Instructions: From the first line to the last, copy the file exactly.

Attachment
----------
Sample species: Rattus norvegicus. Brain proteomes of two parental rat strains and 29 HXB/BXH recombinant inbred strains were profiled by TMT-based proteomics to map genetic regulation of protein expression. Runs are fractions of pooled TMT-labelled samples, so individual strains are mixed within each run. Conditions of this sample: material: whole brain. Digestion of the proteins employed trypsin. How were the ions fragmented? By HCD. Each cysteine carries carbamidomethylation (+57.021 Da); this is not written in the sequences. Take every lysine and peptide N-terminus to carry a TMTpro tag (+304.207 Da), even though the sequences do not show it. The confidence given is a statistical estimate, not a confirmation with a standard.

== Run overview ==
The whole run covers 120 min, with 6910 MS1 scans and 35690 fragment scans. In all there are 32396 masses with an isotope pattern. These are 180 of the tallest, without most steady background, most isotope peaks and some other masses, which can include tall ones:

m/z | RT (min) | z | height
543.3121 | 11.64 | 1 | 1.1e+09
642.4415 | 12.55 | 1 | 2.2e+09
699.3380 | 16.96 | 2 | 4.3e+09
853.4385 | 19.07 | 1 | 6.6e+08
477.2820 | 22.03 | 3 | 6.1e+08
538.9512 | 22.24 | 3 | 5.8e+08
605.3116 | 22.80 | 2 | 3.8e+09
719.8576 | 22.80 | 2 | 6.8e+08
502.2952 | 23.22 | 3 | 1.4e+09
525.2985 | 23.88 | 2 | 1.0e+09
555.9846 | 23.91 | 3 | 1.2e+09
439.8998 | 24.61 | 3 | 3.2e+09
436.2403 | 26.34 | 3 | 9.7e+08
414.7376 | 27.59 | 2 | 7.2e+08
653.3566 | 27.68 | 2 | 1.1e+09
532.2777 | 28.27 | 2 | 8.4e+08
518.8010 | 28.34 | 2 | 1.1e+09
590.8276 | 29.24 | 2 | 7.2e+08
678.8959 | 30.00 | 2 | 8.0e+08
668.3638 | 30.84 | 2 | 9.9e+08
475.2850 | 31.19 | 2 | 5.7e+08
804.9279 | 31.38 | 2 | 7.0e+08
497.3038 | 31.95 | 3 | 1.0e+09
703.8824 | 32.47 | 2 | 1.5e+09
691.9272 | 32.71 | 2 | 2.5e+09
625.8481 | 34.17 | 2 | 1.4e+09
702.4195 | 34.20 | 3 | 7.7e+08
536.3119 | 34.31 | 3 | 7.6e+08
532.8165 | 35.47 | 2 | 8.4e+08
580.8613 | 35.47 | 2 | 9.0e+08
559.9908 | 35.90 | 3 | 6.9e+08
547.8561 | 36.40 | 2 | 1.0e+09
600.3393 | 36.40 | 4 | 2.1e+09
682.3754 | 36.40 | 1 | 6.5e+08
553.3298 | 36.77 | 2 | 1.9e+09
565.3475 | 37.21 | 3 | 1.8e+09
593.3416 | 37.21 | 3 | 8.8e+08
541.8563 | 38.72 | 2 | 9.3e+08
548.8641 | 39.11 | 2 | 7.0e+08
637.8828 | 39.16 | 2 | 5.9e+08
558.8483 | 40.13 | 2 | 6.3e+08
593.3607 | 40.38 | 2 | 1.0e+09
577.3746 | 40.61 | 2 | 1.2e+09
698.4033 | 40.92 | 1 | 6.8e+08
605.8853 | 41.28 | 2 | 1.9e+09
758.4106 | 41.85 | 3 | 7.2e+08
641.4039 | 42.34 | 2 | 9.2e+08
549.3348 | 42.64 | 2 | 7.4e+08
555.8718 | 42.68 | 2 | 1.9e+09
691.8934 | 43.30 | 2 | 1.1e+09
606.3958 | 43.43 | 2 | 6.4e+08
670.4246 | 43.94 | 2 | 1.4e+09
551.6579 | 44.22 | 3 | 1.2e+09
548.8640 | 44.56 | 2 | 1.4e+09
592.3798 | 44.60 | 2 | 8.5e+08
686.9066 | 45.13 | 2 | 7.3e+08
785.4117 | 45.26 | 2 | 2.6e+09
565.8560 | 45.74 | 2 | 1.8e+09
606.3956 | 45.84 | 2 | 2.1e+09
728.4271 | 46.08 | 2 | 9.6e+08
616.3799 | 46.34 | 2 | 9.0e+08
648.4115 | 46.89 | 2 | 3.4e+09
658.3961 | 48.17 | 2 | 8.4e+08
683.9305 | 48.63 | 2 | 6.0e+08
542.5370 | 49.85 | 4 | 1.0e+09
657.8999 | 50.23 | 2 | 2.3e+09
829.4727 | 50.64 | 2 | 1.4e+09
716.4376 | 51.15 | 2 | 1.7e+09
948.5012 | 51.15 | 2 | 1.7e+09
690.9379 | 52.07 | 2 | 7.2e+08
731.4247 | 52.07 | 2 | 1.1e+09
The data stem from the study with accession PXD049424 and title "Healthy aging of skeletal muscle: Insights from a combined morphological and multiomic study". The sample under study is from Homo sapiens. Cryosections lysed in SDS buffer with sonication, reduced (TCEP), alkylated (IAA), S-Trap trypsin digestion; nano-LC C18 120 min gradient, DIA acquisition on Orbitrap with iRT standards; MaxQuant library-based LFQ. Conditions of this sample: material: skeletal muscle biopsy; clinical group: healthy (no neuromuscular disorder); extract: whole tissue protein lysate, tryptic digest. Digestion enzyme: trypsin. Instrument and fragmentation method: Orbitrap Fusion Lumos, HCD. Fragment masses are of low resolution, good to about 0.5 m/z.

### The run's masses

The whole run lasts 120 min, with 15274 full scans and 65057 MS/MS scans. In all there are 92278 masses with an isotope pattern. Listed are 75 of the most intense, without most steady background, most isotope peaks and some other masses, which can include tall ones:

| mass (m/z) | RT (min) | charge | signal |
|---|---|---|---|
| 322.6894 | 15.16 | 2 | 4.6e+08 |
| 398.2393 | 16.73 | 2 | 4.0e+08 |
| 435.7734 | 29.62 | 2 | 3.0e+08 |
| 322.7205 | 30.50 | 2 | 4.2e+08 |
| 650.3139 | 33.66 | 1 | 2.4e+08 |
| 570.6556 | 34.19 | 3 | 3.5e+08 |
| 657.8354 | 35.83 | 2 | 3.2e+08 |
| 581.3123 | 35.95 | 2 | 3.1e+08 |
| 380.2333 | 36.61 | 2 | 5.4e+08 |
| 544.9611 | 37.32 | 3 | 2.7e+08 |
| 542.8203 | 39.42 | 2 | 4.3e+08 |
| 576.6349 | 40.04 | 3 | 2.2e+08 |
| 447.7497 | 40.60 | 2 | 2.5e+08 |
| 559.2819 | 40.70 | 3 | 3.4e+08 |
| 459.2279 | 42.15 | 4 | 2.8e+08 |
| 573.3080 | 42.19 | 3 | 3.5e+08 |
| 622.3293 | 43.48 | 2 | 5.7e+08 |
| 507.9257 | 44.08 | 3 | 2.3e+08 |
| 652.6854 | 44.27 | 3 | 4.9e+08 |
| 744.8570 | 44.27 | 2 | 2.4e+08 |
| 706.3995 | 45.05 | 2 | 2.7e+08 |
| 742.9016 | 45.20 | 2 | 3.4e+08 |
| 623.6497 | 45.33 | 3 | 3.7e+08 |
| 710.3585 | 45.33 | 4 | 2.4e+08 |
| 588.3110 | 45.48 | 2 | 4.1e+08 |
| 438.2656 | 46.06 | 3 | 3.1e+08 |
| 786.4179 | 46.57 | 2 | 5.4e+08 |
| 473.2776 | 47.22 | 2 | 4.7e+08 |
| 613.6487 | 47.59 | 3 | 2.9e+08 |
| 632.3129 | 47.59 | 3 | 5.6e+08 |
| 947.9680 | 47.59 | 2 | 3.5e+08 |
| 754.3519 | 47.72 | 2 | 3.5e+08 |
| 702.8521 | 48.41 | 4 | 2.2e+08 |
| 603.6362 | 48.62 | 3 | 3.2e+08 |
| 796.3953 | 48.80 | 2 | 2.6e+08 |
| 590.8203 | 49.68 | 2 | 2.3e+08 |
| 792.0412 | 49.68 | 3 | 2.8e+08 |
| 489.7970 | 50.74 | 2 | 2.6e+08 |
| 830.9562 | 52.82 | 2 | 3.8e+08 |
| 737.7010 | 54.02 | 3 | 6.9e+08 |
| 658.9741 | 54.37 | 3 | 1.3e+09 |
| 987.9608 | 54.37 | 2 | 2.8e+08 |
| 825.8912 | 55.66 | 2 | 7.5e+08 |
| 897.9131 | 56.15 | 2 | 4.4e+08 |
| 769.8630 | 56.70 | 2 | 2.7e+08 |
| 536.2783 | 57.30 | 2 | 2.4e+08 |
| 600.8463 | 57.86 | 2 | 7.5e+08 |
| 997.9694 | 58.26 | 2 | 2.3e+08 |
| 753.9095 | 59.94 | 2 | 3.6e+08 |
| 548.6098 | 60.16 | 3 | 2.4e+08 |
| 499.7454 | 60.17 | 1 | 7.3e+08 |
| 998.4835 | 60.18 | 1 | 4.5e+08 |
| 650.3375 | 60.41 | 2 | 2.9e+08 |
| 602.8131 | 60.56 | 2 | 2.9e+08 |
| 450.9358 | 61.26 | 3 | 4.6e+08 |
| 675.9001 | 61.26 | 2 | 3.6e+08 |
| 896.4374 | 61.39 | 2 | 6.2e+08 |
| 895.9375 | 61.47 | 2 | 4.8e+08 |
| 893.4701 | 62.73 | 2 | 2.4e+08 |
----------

Sample species: Rattus norvegicus. Brain proteomes of two parental rat strains and 29 HXB/BXH recombinant inbred strains were profiled by TMT-based proteomics to map genetic regulation of protein expression. Runs are fractions of pooled TMT-labelled samples, so individual strains are mixed within each run. Conditions of this sample: material: whole brain. Digestion of the proteins employed trypsin. How were the ions fragmented? By HCD. Each cysteine carries carbamidomethylation (+57.021 Da); this is not written in the sequences. Take every lysine and peptide N-terminus to carry a TMTpro tag (+304.207 Da), even though the sequences do not show it. The confidence given is a statistical estimate, not a confirmation with a standard.

== Run overview ==
The whole run covers 120 min, with 6910 MS1 scans and 35690 fragment scans. In all there are 32396 masses with an isotope pattern. These are 180 of the tallest, without most steady background, most isotope peaks and some other masses, which can include tall ones:

m/z | RT (min) | z | height
543.3121 | 11.64 | 1 | 1.1e+09
642.4415 | 12.55 | 1 | 2.2e+09
699.3380 | 16.96 | 2 | 4.3e+09
853.4385 | 19.07 | 1 | 6.6e+08
477.2820 | 22.03 | 3 | 6.1e+08
538.9512 | 22.24 | 3 | 5.8e+08
605.3116 | 22.80 | 2 | 3.8e+09
719.8576 | 22.80 | 2 | 6.8e+08
502.2952 | 23.22 | 3 | 1.4e+09
525.2985 | 23.88 | 2 | 1.0e+09
555.9846 | 23.91 | 3 | 1.2e+09
439.8998 | 24.61 | 3 | 3.2e+09
436.2403 | 26.34 | 3 | 9.7e+08
414.7376 | 27.59 | 2 | 7.2e+08
653.3566 | 27.68 | 2 | 1.1e+09
532.2777 | 28.27 | 2 | 8.4e+08
518.8010 | 28.34 | 2 | 1.1e+09
590.8276 | 29.24 | 2 | 7.2e+08
678.8959 | 30.00 | 2 | 8.0e+08
668.3638 | 30.84 | 2 | 9.9e+08
475.2850 | 31.19 | 2 | 5.7e+08
804.9279 | 31.38 | 2 | 7.0e+08
497.3038 | 31.95 | 3 | 1.0e+09
703.8824 | 32.47 | 2 | 1.5e+09
691.9272 | 32.71 | 2 | 2.5e+09
625.8481 | 34.17 | 2 | 1.4e+09
702.4195 | 34.20 | 3 | 7.7e+08
536.3119 | 34.31 | 3 | 7.6e+08
532.8165 | 35.47 | 2 | 8.4e+08
580.8613 | 35.47 | 2 | 9.0e+08
559.9908 | 35.90 | 3 | 6.9e+08
547.8561 | 36.40 | 2 | 1.0e+09
600.3393 | 36.40 | 4 | 2.1e+09
682.3754 | 36.40 | 1 | 6.5e+08
553.3298 | 36.77 | 2 | 1.9e+09
565.3475 | 37.21 | 3 | 1.8e+09
593.3416 | 37.21 | 3 | 8.8e+08
541.8563 | 38.72 | 2 | 9.3e+08
548.8641 | 39.11 | 2 | 7.0e+08
637.8828 | 39.16 | 2 | 5.9e+08
558.8483 | 40.13 | 2 | 6.3e+08
593.3607 | 40.38 | 2 | 1.0e+09
577.3746 | 40.61 | 2 | 1.2e+09
698.4033 | 40.92 | 1 | 6.8e+08
605.8853 | 41.28 | 2 | 1.9e+09
758.4106 | 41.85 | 3 | 7.2e+08
641.4039 | 42.34 | 2 | 9.2e+08
549.3348 | 42.64 | 2 | 7.4e+08
555.8718 | 42.68 | 2 | 1.9e+09
691.8934 | 43.30 | 2 | 1.1e+09
606.3958 | 43.43 | 2 | 6.4e+08
670.4246 | 43.94 | 2 | 1.4e+09
551.6579 | 44.22 | 3 | 1.2e+09
548.8640 | 44.56 | 2 | 1.4e+09
592.3798 | 44.60 | 2 | 8.5e+08
686.9066 | 45.13 | 2 | 7.3e+08
785.4117 | 45.26 | 2 | 2.6e+09
565.8560 | 45.74 | 2 | 1.8e+09
606.3956 | 45.84 | 2 | 2.1e+09
728.4271 | 46.08 | 2 | 9.6e+08
616.3799 | 46.34 | 2 | 9.0e+08
648.4115 | 46.89 | 2 | 3.4e+09
658.3961 | 48.17 | 2 | 8.4e+08
683.9305 | 48.63 | 2 | 6.0e+08
542.5370 | 49.85 | 4 | 1.0e+09
657.8999 | 50.23 | 2 | 2.3e+09
829.4727 | 50.64 | 2 | 1.4e+09
716.4376 | 51.15 | 2 | 1.7e+09
948.5012 | 51.15 | 2 | 1.7e+09
690.9379 | 52.07 | 2 | 7.2e+08
731.4247 | 52.07 | 2 | 1.1e+09
The data stem from the study with accession PXD049424 and title "Healthy aging of skeletal muscle: Insights from a combined morphological and multiomic study". The sample under study is from Homo sapiens. Cryosections lysed in SDS buffer with sonication, reduced (TCEP), alkylated (IAA), S-Trap trypsin digestion; nano-LC C18 120 min gradient, DIA acquisition on Orbitrap with iRT standards; MaxQuant library-based LFQ. Conditions of this sample: material: skeletal muscle biopsy; clinical group: healthy (no neuromuscular disorder); extract: whole tissue protein lysate, tryptic digest. Digestion enzyme: trypsin. Instrument and fragmentation method: Orbitrap Fusion Lumos, HCD. Fragment masses are of low resolution, good to about 0.5 m/z.

### The run's masses

The whole run lasts 120 min, with 15274 full scans and 65057 MS/MS scans. In all there are 92278 masses with an isotope pattern. Listed are 75 of the most intense, without most steady background, most isotope peaks and some other masses, which can include tall ones:

| mass (m/z) | RT (min) | charge | signal |
|---|---|---|---|
| 322.6894 | 15.16 | 2 | 4.6e+08 |
| 398.2393 | 16.73 | 2 | 4.0e+08 |
| 435.7734 | 29.62 | 2 | 3.0e+08 |
| 322.7205 | 30.50 | 2 | 4.2e+08 |
| 650.3139 | 33.66 | 1 | 2.4e+08 |
| 570.6556 | 34.19 | 3 | 3.5e+08 |
| 657.8354 | 35.83 | 2 | 3.2e+08 |
| 581.3123 | 35.95 | 2 | 3.1e+08 |
| 380.2333 | 36.61 | 2 | 5.4e+08 |
| 544.9611 | 37.32 | 3 | 2.7e+08 |
| 542.8203 | 39.42 | 2 | 4.3e+08 |
| 576.6349 | 40.04 | 3 | 2.2e+08 |
| 447.7497 | 40.60 | 2 | 2.5e+08 |
| 559.2819 | 40.70 | 3 | 3.4e+08 |
| 459.2279 | 42.15 | 4 | 2.8e+08 |
| 573.3080 | 42.19 | 3 | 3.5e+08 |
| 622.3293 | 43.48 | 2 | 5.7e+08 |
| 507.9257 | 44.08 | 3 | 2.3e+08 |
| 652.6854 | 44.27 | 3 | 4.9e+08 |
| 744.8570 | 44.27 | 2 | 2.4e+08 |
| 706.3995 | 45.05 | 2 | 2.7e+08 |
| 742.9016 | 45.20 | 2 | 3.4e+08 |
| 623.6497 | 45.33 | 3 | 3.7e+08 |
| 710.3585 | 45.33 | 4 | 2.4e+08 |
| 588.3110 | 45.48 | 2 | 4.1e+08 |
| 438.2656 | 46.06 | 3 | 3.1e+08 |
| 786.4179 | 46.57 | 2 | 5.4e+08 |
| 473.2776 | 47.22 | 2 | 4.7e+08 |
| 613.6487 | 47.59 | 3 | 2.9e+08 |
| 632.3129 | 47.59 | 3 | 5.6e+08 |
| 947.9680 | 47.59 | 2 | 3.5e+08 |
| 754.3519 | 47.72 | 2 | 3.5e+08 |
| 702.8521 | 48.41 | 4 | 2.2e+08 |
| 603.6362 | 48.62 | 3 | 3.2e+08 |
| 796.3953 | 48.80 | 2 | 2.6e+08 |
| 590.8203 | 49.68 | 2 | 2.3e+08 |
| 792.0412 | 49.68 | 3 | 2.8e+08 |
| 489.7970 | 50.74 | 2 | 2.6e+08 |
| 830.9562 | 52.82 | 2 | 3.8e+08 |
| 737.7010 | 54.02 | 3 | 6.9e+08 |
| 658.9741 | 54.37 | 3 | 1.3e+09 |
| 987.9608 | 54.37 | 2 | 2.8e+08 |
| 825.8912 | 55.66 | 2 | 7.5e+08 |
| 897.9131 | 56.15 | 2 | 4.4e+08 |
| 769.8630 | 56.70 | 2 | 2.7e+08 |
| 536.2783 | 57.30 | 2 | 2.4e+08 |
| 600.8463 | 57.86 | 2 | 7.5e+08 |
| 997.9694 | 58.26 | 2 | 2.3e+08 |
| 753.9095 | 59.94 | 2 | 3.6e+08 |
| 548.6098 | 60.16 | 3 | 2.4e+08 |
| 499.7454 | 60.17 | 1 | 7.3e+08 |
| 998.4835 | 60.18 | 1 | 4.5e+08 |
| 650.3375 | 60.41 | 2 | 2.9e+08 |
| 602.8131 | 60.56 | 2 | 2.9e+08 |
| 450.9358 | 61.26 | 3 | 4.6e+08 |
| 675.9001 | 61.26 | 2 | 3.6e+08 |
| 896.4374 | 61.39 | 2 | 6.2e+08 |
| 895.9375 | 61.47 | 2 | 4.8e+08 |
| 893.4701 | 62.73 | 2 | 2.4e+08 |